One way for a firm to differentiate itself from rivals is, of course, to tailor or customize its product to the needs of individual customers. This is a different paradigm than offering “one size fits all”.
The “one size fits all” finds its classic expression in mass production. Mass producers have an “assembly line” mentality and are concerned with efficient production where costs can be driven as low as possible. On the other hand, product customizers necessarily incur higher costs to tailor their offering, but these higher costs can be offset by extracting a price premium for the customization.
Tailoring and customizing products requires a different mindset than mass production. For one thing, processes must be stable but also dynamic and flexible, bringing together the needed technologies and skills to produce the tailoring required by the customer. To achieve this, customizers should think in terms of a network for their organizational design. A network allows information and material flows to travel down different paths, depending upon the customization being performed, and permits an organization to bring various resources and technologies together in a dynamic way, rather than being constrained by “functional silos”.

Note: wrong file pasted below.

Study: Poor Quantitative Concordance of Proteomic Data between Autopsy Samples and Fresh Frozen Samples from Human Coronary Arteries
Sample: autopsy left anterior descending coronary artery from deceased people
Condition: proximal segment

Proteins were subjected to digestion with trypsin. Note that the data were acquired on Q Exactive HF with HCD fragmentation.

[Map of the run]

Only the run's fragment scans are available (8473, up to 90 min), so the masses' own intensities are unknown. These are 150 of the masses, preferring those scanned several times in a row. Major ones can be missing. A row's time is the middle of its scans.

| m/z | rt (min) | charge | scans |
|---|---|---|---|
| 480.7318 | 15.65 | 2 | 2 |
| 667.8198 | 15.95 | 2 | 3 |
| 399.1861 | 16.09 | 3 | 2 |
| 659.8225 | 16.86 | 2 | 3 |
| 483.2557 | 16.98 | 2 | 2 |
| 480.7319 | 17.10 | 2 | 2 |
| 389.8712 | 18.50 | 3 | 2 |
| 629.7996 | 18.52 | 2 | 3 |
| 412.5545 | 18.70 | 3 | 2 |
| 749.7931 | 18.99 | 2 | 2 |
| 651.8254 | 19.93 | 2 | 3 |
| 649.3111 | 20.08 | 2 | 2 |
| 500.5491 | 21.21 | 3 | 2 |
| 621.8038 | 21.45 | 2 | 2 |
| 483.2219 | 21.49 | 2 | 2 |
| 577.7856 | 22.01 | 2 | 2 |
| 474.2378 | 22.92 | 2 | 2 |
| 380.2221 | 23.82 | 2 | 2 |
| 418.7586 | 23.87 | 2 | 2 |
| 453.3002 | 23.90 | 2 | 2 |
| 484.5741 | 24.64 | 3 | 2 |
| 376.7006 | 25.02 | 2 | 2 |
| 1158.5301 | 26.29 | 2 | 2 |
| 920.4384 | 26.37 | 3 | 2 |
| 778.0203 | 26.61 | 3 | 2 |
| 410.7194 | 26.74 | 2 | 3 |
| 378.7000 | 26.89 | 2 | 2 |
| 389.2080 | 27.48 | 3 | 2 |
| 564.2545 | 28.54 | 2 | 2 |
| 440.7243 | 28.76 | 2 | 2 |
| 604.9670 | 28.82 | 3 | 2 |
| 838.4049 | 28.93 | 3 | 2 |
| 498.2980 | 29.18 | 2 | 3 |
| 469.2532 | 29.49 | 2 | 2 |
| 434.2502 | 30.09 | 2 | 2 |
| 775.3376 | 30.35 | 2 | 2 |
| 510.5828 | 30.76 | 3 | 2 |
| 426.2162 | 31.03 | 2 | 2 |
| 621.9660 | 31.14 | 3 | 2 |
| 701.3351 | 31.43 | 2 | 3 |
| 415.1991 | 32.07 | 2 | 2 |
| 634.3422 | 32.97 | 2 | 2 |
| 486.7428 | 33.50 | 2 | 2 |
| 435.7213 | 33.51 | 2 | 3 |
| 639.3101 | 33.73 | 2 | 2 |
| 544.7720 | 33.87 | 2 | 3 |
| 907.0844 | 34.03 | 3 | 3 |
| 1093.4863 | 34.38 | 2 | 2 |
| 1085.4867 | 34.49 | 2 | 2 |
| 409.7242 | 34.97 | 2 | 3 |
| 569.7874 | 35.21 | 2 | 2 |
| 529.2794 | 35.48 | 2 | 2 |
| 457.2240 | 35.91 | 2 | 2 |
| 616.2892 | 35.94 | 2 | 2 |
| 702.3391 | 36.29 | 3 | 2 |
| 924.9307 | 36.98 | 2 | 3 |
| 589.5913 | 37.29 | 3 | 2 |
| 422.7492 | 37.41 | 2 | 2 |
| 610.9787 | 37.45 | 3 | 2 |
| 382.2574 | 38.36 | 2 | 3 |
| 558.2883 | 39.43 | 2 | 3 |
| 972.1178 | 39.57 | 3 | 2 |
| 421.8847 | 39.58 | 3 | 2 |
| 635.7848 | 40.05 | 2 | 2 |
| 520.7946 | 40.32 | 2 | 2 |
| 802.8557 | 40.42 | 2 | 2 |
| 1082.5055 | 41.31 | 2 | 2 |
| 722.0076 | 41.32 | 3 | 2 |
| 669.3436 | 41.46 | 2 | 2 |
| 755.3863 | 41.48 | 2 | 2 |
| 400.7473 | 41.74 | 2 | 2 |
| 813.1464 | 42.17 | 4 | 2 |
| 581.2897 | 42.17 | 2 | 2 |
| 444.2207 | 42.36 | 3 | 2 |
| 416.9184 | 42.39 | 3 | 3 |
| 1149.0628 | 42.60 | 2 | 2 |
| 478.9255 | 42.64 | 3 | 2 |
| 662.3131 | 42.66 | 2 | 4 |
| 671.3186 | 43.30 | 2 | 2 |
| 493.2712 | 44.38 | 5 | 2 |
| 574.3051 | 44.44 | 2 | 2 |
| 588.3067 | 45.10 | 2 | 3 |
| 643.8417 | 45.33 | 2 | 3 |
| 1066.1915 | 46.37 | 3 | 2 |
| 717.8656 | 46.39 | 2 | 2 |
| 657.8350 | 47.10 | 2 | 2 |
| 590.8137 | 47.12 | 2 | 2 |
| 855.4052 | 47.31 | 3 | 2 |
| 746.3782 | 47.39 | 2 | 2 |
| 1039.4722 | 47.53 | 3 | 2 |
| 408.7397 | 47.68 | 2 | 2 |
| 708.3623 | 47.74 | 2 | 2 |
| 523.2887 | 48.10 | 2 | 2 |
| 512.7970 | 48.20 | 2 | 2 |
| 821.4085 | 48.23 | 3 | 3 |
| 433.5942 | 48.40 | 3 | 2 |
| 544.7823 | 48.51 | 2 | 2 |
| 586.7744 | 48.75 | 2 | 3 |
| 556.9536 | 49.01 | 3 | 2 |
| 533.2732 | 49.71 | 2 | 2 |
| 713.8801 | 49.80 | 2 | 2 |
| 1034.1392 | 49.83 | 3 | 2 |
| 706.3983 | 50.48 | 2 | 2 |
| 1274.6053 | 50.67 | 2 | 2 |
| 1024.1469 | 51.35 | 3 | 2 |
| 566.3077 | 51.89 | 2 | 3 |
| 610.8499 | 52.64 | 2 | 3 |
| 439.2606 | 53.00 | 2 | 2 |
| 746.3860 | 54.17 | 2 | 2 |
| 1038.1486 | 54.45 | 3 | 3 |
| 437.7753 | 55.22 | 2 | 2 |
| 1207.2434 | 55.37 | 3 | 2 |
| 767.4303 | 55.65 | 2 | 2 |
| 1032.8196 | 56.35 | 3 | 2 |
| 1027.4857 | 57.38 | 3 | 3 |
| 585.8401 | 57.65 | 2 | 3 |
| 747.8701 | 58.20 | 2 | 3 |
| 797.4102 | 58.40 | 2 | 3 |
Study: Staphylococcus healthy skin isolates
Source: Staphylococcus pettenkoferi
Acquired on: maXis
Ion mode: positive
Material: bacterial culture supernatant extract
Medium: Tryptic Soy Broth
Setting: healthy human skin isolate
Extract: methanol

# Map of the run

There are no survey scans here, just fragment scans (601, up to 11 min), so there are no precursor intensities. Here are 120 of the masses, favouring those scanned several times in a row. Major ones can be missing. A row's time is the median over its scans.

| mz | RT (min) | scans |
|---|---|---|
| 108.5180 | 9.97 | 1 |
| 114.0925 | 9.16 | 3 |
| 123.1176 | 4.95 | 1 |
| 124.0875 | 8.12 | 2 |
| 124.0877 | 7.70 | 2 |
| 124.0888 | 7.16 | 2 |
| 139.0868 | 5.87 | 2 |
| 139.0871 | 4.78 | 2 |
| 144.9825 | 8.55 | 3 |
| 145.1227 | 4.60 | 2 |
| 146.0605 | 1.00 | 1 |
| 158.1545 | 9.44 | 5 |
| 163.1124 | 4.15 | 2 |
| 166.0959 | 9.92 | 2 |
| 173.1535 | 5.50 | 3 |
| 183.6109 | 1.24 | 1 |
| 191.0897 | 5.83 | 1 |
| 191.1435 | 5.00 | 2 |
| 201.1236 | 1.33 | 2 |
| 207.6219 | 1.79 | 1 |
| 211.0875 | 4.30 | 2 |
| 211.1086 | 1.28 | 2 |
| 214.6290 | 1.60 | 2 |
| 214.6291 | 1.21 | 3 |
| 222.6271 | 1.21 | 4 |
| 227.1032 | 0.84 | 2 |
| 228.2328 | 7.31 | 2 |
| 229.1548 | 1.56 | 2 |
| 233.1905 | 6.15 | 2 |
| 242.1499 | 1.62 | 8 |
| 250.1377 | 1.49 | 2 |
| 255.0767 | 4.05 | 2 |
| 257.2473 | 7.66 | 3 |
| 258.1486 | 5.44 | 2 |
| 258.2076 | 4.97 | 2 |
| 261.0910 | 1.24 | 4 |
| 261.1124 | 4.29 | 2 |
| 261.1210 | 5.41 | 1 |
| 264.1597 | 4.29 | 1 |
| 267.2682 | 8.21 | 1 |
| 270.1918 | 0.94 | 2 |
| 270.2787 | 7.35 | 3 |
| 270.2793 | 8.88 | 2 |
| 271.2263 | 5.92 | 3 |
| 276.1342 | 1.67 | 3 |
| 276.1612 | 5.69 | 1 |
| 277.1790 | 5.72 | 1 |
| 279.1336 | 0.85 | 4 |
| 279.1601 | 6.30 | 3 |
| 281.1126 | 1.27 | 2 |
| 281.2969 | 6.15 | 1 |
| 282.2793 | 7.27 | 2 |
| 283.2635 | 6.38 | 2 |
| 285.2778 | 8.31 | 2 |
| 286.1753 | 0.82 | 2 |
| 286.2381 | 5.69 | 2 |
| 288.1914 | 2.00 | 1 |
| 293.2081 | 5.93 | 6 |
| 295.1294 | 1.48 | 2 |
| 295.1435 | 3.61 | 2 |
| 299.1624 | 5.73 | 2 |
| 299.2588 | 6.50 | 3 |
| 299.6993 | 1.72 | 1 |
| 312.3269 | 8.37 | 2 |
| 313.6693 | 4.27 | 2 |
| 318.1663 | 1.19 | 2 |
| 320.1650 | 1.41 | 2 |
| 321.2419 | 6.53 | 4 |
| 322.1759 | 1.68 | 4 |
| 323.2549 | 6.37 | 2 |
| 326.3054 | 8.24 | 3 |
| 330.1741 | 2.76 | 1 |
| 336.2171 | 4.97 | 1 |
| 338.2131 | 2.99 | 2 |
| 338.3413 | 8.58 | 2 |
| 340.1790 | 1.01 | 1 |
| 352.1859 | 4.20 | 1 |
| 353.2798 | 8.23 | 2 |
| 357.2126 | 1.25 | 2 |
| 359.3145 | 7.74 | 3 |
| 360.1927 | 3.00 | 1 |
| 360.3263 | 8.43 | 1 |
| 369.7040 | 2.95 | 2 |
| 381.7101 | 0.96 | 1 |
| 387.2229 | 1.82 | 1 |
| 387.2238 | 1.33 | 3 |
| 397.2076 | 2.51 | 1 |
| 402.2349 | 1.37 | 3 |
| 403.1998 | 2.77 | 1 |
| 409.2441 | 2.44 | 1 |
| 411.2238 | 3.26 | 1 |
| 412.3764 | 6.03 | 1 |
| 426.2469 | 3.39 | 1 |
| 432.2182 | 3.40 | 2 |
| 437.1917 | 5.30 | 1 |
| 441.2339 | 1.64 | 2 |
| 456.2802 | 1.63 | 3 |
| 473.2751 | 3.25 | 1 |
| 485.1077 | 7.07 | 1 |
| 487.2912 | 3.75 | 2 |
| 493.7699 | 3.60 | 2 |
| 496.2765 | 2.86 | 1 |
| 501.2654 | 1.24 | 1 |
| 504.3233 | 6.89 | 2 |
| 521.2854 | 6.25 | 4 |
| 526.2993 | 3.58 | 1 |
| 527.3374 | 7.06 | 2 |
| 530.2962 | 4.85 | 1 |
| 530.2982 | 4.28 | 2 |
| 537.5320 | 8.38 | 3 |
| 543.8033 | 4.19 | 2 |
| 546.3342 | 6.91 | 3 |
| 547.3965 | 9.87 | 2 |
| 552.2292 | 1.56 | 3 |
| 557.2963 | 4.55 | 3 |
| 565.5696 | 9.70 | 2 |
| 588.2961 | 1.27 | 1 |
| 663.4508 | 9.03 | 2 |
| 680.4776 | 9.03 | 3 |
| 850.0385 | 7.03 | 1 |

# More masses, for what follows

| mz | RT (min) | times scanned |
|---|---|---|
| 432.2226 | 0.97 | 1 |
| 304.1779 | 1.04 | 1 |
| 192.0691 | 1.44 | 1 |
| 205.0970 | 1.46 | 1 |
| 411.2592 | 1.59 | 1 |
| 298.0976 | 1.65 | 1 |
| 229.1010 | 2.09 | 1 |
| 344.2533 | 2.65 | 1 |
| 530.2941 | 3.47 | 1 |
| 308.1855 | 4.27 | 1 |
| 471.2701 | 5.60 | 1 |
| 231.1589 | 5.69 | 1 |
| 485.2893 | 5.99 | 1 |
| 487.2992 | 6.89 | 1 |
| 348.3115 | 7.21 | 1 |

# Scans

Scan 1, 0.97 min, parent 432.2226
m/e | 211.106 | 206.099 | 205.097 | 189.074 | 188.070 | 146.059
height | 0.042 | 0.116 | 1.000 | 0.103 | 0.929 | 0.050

Product or service customization is an important element of differentiation – some would say, the key element. To achieve customization without incurring high costs due to mismatch or conformity errors requires giving much thought to organization and process design.